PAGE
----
Cathy - thanks for visiting, although I’ve mentioned this quite a few times before ;) I use Minolta A2. I’ve looked at Coast at a bookshop and I agree the photographs were gorgeous (and you made me hungry). Seafood is definitely one of the things I miss since I came to the UK - to make things worse, my husband can’t eat any seafood so it doesn’t help either!

    Dagmar - thank you. Like you said, I originally planned to post this cake for IMBB, but when I tasted it I thought it was more citrus-oriented!

    J.T. - thanks, the book is called ’Seven Patissiers’ and I don’t think there is an English edition. It has some interesting recipes so I’ll try to post some more. One of the things I like about Japanese books is that they’ve got lots of detailed pictures and are easy to follow - because I’ve never learnt pastry making, having good books (and useful sites like yours) really helps me out!

    Jen - thank you for dropping by, I think your photos are really gorgeous, I love them!

    Posted by keiko | 22 May 2005 #
  • Keiko - Even if you’re just getting under the wire, you manage to produce amazing, amazing dishes. Gorgeous photograph. The honey mousse must have been delightful!

    Posted by Nic | 22 May 2005 #
  • What an awesome idea! I never would have thought to put those flavors together. As usual, your photo is stunning! Thanks for participating.

    Posted by Alice | 22 May 2005 #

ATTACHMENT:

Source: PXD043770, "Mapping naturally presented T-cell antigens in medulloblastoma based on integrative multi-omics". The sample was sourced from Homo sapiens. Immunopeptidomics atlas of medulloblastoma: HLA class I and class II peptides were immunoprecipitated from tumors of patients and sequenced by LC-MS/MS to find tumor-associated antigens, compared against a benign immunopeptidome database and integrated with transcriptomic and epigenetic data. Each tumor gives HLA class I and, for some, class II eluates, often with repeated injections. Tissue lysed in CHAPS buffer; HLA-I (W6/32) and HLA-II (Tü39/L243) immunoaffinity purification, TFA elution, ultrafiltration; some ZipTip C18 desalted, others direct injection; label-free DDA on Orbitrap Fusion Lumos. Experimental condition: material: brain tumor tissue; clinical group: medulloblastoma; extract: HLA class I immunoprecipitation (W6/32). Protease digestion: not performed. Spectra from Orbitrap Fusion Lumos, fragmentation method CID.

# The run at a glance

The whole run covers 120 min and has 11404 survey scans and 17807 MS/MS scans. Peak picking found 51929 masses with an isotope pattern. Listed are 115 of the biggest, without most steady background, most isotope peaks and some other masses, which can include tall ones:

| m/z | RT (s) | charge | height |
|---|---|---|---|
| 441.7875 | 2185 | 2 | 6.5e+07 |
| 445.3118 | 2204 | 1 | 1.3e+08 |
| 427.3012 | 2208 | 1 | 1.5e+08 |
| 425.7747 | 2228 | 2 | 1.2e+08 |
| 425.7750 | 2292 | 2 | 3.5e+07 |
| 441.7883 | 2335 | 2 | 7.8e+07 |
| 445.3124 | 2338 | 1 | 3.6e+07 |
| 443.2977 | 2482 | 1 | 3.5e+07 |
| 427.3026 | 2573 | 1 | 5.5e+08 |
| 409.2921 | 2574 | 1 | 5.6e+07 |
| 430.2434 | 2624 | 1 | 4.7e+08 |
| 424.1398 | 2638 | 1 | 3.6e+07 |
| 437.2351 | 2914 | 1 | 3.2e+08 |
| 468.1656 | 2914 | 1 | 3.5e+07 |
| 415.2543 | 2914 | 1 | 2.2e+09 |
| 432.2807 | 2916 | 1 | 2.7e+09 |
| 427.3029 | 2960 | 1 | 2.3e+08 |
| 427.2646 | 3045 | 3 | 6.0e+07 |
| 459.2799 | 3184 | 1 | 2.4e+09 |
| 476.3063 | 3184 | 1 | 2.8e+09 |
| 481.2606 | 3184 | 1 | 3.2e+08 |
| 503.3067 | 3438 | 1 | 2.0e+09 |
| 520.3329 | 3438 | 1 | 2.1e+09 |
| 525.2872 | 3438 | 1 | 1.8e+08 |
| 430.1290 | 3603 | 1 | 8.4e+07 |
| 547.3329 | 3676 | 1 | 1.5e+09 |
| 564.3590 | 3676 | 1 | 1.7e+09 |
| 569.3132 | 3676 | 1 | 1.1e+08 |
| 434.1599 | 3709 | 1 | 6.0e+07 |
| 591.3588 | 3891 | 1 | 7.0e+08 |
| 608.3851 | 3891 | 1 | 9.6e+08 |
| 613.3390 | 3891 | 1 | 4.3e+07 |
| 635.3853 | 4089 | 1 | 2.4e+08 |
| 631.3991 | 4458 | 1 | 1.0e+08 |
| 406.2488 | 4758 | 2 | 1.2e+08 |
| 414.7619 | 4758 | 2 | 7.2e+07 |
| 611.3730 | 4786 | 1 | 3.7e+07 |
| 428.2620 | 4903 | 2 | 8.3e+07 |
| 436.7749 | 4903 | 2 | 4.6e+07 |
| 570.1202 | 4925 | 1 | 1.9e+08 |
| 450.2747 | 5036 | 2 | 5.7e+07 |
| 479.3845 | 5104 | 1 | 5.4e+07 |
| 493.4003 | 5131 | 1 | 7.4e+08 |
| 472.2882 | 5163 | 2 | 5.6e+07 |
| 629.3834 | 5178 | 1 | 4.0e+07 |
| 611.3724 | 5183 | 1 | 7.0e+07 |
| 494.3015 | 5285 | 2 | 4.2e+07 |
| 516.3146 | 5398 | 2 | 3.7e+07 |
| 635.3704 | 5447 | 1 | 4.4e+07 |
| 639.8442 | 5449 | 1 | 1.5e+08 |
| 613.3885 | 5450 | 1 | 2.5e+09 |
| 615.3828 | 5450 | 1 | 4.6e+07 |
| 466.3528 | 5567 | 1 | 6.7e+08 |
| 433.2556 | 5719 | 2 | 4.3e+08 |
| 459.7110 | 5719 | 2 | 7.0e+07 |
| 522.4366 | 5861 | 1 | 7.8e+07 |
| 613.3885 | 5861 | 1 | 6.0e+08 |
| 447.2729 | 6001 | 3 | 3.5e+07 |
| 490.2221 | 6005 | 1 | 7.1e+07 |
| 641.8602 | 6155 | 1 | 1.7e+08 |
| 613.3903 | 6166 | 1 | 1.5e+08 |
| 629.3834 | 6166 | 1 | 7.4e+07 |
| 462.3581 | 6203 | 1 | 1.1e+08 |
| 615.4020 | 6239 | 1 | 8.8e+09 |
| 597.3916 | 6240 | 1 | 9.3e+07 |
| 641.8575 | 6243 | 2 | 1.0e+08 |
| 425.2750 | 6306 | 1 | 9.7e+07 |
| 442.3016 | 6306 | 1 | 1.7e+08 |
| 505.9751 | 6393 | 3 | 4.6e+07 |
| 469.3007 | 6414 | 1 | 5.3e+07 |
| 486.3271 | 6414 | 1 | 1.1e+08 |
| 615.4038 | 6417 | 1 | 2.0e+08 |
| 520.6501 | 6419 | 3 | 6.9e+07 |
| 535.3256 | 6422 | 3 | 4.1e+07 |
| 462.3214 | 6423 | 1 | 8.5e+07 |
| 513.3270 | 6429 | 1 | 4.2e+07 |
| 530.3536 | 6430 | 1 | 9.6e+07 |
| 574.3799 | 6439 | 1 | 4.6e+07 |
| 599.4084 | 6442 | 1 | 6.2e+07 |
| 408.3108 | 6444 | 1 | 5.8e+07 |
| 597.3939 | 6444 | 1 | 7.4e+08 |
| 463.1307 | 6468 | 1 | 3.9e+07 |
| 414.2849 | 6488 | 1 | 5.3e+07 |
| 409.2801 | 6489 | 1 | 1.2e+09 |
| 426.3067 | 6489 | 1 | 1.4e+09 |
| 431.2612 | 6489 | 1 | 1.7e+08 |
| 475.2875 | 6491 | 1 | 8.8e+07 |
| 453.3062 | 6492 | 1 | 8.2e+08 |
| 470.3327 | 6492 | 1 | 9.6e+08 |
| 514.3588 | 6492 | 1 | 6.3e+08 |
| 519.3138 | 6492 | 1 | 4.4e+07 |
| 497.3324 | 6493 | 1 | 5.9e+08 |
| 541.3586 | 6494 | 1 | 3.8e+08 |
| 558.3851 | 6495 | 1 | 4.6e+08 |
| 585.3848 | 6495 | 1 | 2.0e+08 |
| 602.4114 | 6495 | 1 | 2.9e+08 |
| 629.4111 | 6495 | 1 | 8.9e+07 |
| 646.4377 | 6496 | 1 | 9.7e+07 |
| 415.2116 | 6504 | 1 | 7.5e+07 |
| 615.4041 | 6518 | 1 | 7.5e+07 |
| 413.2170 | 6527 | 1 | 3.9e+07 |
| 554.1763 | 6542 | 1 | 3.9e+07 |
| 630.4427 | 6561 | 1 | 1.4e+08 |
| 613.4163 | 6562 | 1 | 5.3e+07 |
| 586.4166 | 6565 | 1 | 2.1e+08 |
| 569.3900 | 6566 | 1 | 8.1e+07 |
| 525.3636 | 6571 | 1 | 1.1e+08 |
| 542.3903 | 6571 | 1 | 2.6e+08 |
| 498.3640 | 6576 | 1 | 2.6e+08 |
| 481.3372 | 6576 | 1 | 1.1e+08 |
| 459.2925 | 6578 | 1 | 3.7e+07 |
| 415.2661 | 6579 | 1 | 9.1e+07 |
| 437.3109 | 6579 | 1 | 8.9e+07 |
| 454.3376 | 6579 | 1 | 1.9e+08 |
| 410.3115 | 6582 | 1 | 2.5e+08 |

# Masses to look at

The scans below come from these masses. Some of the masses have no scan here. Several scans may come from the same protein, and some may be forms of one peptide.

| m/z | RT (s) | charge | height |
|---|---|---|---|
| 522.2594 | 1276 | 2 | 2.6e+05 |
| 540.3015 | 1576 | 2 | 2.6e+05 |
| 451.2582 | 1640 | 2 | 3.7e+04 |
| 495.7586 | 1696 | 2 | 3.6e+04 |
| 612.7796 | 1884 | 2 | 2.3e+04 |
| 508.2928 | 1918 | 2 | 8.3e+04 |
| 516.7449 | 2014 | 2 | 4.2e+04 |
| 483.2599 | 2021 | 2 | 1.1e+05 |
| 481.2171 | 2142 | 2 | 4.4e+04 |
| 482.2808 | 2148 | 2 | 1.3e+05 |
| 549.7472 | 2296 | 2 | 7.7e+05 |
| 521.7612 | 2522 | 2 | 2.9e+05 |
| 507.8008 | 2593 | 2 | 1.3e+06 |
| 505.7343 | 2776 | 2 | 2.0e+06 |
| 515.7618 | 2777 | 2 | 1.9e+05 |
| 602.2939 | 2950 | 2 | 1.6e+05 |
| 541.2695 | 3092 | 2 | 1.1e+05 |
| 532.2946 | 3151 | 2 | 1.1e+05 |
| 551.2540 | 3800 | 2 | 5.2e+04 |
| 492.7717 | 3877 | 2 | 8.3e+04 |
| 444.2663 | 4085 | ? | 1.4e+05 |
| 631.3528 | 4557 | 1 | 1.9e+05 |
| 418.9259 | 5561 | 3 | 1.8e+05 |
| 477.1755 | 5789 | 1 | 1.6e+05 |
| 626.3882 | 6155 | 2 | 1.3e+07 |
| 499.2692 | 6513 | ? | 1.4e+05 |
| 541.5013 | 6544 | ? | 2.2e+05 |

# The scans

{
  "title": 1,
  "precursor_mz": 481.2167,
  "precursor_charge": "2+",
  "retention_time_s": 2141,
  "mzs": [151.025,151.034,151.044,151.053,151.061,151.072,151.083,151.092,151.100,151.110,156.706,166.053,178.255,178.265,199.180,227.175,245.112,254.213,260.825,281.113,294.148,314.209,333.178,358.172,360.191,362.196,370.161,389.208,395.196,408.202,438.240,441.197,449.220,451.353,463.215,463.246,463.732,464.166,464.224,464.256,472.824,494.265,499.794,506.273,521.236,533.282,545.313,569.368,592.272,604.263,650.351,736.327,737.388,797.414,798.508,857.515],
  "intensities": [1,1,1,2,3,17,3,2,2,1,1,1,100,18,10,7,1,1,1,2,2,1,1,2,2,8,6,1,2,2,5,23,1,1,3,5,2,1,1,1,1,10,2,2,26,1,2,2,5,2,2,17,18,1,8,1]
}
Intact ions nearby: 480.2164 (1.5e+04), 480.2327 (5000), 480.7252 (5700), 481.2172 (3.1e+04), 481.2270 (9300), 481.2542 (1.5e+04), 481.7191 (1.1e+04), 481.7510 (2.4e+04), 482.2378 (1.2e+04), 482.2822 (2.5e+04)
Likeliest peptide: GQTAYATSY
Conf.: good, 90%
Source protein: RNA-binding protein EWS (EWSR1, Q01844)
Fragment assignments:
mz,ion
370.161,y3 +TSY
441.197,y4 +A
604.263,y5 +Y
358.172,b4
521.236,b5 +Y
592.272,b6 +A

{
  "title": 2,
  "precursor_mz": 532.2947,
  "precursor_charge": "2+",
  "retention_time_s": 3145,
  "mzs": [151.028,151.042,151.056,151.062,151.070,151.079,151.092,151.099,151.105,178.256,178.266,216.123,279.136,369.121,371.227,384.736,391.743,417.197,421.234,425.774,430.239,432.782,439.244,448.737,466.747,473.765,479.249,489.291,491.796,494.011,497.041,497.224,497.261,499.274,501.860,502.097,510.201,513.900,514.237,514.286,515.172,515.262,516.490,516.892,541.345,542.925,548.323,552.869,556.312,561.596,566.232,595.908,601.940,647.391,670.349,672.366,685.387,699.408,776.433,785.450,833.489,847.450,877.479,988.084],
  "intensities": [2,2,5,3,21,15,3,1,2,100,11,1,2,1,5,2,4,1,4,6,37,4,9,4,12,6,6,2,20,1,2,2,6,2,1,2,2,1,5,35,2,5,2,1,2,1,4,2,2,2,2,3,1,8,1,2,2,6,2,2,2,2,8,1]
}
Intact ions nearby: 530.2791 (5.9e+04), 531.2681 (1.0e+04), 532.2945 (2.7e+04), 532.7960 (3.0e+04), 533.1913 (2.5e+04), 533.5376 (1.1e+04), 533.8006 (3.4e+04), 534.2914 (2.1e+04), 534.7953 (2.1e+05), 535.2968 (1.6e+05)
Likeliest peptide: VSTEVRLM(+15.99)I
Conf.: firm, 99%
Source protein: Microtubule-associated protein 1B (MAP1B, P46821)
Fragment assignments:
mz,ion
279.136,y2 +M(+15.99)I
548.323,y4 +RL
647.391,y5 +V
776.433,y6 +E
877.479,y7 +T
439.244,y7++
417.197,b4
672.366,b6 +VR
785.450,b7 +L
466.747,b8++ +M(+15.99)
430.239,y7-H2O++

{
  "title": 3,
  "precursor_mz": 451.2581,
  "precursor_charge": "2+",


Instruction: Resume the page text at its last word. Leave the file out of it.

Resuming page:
• Brilliant, Keiko!

    Posted by Moira | 23 May 2005 #
  • Amazing! This is such a creative citrus dessert. I am always learning something new from you...thanks Keiko. As usual, your picture is beautiful. This is one of my favorites.

    Posted by Kelli | 23 May 2005 #
  • Hi Keiko,

    I’ve been reading your posts for while now and I must say that you have a very impressive website here. Beautiful pictures, and I really love how this looks and sounds. Keep up the good work! =)

    Posted by Reid | 23 May 2005 #
  • Keiko, will you just open up your own restaurant already?? You are just torturing me! Keep up the super fantastic posts! =-)

    Posted by rowena | 23 May 2005 #
  • Hi Keiko, amazing recipe and beautiful photo as usual! Have you noticed that the Observer Food Monthly is running a food photography competition (http://www.observer.guardian.co.uk/seedsofchange)? Worth a try, perhaps...

    Posted by Jenni | 23 May 2005 #
  • Hi keiko,

    As usual, your photography is stunning, but I’m even more impressed by how beautiful your dessert has turned out. This is a very interesting and creative confection, indeed. Looking forward to the recipe, keiko! :)

    Posted by Julia | 23 May 2005 #
  • OMG Keiko, I think this is one of your more stunning pictures!